A Path to Sharing Clinical and Cost Data

Oct. 11, 2013
I recently had an opportunity to speak with Cheryl M. Stephens, who is CEO of the Community Health Information Collaborative (CHIC), Minnesota’s state-certified health information organization. In her view, health information exchange has an important role to play with initiatives such as accountable care.

I recently had an opportunity to speak with Cheryl M. Stephens, who is CEO of the Community Health Information Collaborative (CHIC), Minnesota’s state-certified health information organization. In her view, health information exchange has an important role to play with initiatives such as accountable care. That’s because being connected gives the provider a fuller picture of the patient, and thereby the ability to make better decisions on the patient’s next treatment plan or prescriptions they should be taking. Stephens, who used to run a health maintenance organization, says that one advantage of an HIE is that having better information on a patient, regardless of where the patient is being treated in the provider network, should help with both cost analysis and care coordination.

In 2011, CHIC merged with another Minnesota HIE, the Minnesota Health Information Exchange, LLC, which was formed by five major payer groups in the state. One of the agreements of the merger was that the payers would exchange data with CHIC through a secure patient data feed. In her view, one major advantage of the merger is the ability to share both clinical data and claims data for the providers to look at, based on what they need to see. “There are places you need both, in order to have a solid picture of what is happening with the patient,” she says.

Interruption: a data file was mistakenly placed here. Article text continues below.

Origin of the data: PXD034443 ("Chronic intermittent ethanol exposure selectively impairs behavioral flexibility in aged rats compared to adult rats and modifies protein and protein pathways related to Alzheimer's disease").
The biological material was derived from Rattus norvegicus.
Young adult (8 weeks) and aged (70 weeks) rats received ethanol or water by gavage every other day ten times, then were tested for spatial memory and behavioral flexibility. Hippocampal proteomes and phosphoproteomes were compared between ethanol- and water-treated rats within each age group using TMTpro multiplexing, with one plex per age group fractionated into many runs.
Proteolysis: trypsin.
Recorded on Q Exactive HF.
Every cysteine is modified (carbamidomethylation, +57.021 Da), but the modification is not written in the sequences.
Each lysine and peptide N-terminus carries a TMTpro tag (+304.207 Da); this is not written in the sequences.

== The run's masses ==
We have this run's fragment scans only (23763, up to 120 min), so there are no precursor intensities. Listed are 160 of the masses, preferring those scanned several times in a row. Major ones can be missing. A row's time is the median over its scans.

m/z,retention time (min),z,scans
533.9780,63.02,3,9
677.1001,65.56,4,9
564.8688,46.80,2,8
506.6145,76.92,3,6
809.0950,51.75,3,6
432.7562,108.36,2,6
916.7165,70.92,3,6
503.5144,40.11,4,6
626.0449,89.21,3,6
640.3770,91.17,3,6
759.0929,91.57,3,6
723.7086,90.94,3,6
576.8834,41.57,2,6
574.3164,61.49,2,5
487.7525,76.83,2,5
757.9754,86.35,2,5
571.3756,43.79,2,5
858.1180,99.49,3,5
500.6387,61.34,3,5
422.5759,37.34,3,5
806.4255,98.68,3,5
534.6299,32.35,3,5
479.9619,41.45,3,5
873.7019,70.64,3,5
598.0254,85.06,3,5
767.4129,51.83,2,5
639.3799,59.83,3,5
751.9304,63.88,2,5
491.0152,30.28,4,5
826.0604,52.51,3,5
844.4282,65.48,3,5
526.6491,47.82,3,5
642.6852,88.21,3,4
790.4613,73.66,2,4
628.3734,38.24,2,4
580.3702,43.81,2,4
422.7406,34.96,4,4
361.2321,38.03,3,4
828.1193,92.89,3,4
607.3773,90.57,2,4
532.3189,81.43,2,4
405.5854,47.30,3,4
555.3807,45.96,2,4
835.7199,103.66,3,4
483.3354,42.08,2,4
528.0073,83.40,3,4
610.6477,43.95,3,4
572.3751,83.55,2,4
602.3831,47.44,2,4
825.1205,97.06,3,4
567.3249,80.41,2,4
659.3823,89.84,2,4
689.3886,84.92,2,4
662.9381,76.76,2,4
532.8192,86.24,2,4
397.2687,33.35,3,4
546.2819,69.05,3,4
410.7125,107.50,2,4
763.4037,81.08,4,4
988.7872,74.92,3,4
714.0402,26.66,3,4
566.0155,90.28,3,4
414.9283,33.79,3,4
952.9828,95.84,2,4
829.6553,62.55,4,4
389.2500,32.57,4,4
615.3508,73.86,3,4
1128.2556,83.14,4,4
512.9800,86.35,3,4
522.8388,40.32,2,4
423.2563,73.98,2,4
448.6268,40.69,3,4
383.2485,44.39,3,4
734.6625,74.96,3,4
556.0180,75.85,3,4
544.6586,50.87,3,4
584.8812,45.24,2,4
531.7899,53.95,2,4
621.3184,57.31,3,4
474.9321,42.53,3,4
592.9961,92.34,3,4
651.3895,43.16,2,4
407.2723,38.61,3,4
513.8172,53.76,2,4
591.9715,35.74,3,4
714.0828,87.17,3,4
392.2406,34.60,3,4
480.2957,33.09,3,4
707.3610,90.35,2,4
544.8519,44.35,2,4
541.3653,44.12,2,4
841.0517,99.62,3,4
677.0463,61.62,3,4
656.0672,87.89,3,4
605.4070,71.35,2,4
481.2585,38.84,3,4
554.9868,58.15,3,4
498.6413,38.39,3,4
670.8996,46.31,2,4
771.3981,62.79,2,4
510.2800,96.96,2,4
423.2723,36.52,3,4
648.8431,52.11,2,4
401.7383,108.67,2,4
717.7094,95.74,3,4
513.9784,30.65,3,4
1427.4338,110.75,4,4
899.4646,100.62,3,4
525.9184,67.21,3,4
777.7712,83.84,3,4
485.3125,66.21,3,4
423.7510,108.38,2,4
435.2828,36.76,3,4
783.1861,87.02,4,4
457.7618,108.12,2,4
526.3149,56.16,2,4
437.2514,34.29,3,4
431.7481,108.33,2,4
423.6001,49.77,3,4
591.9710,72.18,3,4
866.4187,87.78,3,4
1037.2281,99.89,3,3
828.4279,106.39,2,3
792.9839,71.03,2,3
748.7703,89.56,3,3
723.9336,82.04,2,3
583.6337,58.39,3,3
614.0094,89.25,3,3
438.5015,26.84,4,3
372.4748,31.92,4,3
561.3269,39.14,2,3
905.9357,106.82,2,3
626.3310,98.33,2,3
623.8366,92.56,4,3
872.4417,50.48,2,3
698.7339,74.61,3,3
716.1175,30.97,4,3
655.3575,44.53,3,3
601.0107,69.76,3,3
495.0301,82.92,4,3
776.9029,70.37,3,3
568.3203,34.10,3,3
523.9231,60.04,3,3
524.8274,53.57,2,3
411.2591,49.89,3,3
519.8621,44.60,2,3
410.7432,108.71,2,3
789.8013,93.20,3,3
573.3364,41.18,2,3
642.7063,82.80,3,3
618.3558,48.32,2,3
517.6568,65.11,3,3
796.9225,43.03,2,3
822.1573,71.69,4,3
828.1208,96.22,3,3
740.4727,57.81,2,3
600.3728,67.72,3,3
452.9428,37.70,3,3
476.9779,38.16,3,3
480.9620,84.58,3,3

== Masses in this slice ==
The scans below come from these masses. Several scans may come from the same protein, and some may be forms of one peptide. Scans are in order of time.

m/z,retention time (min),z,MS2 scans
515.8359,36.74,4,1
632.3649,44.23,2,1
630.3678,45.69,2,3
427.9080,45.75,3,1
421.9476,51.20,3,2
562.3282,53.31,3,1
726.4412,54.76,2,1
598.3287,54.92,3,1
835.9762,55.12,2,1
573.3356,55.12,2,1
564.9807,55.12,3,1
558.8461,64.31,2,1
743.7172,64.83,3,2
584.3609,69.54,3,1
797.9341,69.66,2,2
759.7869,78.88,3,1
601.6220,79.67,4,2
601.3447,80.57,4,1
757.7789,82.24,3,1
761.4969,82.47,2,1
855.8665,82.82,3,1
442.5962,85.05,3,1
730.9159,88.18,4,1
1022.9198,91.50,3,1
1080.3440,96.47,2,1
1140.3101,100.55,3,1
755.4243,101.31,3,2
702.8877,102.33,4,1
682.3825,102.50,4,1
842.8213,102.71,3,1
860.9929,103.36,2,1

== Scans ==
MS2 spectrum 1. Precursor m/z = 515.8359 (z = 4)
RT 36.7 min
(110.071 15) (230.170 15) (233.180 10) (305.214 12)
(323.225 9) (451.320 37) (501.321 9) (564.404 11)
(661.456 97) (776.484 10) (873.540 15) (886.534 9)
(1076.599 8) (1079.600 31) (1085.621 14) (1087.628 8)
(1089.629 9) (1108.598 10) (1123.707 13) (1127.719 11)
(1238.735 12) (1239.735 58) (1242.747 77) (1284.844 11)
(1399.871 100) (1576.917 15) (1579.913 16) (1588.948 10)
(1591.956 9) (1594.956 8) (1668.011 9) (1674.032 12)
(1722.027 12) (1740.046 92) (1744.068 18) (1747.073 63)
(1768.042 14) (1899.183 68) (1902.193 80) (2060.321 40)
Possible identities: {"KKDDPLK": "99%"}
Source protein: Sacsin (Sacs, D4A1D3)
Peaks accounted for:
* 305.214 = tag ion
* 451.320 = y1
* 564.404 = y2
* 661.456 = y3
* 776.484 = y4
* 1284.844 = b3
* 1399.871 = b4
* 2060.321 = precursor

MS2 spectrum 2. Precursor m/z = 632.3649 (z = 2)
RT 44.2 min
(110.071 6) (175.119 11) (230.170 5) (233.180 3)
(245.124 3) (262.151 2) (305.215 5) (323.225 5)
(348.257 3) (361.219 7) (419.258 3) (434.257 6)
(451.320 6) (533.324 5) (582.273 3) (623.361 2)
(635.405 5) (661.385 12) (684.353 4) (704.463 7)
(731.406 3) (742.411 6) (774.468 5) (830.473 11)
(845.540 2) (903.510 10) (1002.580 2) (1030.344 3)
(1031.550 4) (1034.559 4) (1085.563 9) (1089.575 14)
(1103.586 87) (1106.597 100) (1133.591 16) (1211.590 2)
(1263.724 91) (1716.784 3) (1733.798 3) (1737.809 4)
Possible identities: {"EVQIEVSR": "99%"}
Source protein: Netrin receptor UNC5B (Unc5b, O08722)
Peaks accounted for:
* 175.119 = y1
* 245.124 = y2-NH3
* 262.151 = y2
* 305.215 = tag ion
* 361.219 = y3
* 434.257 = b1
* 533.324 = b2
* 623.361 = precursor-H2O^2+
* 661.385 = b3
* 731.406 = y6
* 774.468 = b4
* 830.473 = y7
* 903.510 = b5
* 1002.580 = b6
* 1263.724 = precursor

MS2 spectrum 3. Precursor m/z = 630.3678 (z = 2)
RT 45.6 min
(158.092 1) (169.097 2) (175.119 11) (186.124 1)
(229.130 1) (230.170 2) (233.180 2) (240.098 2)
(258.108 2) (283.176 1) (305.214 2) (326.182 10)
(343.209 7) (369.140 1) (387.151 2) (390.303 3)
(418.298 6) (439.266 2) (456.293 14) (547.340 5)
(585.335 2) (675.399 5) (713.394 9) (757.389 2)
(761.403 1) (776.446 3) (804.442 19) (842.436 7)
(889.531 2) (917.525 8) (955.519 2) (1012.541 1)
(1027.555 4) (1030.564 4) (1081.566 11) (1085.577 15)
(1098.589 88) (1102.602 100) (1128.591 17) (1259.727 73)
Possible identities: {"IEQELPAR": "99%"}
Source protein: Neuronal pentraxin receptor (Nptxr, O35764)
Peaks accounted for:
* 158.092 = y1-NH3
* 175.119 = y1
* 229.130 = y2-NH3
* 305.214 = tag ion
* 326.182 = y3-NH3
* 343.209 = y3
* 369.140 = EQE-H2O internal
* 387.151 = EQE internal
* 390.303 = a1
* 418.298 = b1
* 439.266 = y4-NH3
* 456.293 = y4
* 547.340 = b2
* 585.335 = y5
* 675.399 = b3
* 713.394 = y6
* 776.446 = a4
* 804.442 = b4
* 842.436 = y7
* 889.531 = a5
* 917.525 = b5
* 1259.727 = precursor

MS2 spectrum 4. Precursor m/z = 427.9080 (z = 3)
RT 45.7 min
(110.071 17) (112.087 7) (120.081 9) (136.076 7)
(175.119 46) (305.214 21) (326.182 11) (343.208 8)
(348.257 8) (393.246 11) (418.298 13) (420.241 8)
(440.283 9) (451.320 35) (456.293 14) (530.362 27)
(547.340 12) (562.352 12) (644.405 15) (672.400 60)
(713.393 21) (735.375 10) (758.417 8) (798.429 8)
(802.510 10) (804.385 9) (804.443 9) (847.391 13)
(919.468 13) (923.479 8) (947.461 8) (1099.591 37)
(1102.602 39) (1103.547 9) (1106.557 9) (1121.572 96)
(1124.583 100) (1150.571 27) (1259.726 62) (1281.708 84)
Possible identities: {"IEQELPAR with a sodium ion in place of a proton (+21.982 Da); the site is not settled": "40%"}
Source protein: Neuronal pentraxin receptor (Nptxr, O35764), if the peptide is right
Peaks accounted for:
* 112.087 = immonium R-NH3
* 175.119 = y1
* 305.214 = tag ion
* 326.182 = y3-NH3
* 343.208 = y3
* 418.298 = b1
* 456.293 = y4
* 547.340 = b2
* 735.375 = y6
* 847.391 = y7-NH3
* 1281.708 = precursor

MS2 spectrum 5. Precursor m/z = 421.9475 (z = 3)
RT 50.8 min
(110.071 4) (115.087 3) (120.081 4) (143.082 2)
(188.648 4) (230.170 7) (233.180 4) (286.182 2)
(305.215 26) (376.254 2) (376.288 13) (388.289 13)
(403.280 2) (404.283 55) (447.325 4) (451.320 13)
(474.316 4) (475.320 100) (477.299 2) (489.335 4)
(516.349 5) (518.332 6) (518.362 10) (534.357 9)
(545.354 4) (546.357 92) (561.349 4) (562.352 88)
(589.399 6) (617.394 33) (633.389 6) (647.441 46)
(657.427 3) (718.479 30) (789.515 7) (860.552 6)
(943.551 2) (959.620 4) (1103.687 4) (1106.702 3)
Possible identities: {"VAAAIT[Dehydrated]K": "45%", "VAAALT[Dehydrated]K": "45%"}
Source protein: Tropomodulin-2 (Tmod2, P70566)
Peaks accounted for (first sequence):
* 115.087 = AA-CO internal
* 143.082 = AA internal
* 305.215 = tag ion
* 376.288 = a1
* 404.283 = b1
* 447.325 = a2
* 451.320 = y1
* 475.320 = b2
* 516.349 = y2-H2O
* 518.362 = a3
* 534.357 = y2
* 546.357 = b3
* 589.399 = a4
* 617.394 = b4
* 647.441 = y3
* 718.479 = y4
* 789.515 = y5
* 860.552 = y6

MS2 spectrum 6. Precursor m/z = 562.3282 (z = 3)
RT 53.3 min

The merger has been educational. “Some of their board members came onto our board, and it’s been a wonderful thing,” she says. “They learned a lot when they were putting their [HIE] together, and that’s been informing us as we progress. It has been a very good thing for HIE in Minnesota.”

What Stephens spoke about brought to mind the article “Playing Nice in Healthcare,” in the April/May issue of HCI, in which Rajiv Leventhal discussed a trend toward a more collaborative relationship between payers and provider organizations. To me, CHIC is an example of one organization that is doing just that.

Sponsored Recommendations

Clinical Evaluation: An AI Assistant for Primary Care

The AAFP's clinical evaluation offers a detailed analysis of how an innovative AI solution can help relieve physicians' administrative burden and aid them in improving health ...

From Chaos to Clarity: How AI Is Making Sense of Clinical Documentation

From Chaos to Clarity dives deep into how AI Is making sense of disorganized patient data and turning it into evidence-based diagnosis suggestions that physicians can trust, leading...

Bridging the Health Plan/Provider Gap: Data-Driven Collaboration for a Value-Based Future

Download the findings report to understand the current perspective of provider and health plan leaders’ shift to value-based care—with a focus on the gaps holding them back and...

Exploring the future of healthcare with Advanced Practice Providers

Discover how Advanced Practice Providers are transforming healthcare: boosting efficiency, cutting wait times and enhancing patient care through strategic integration and digital...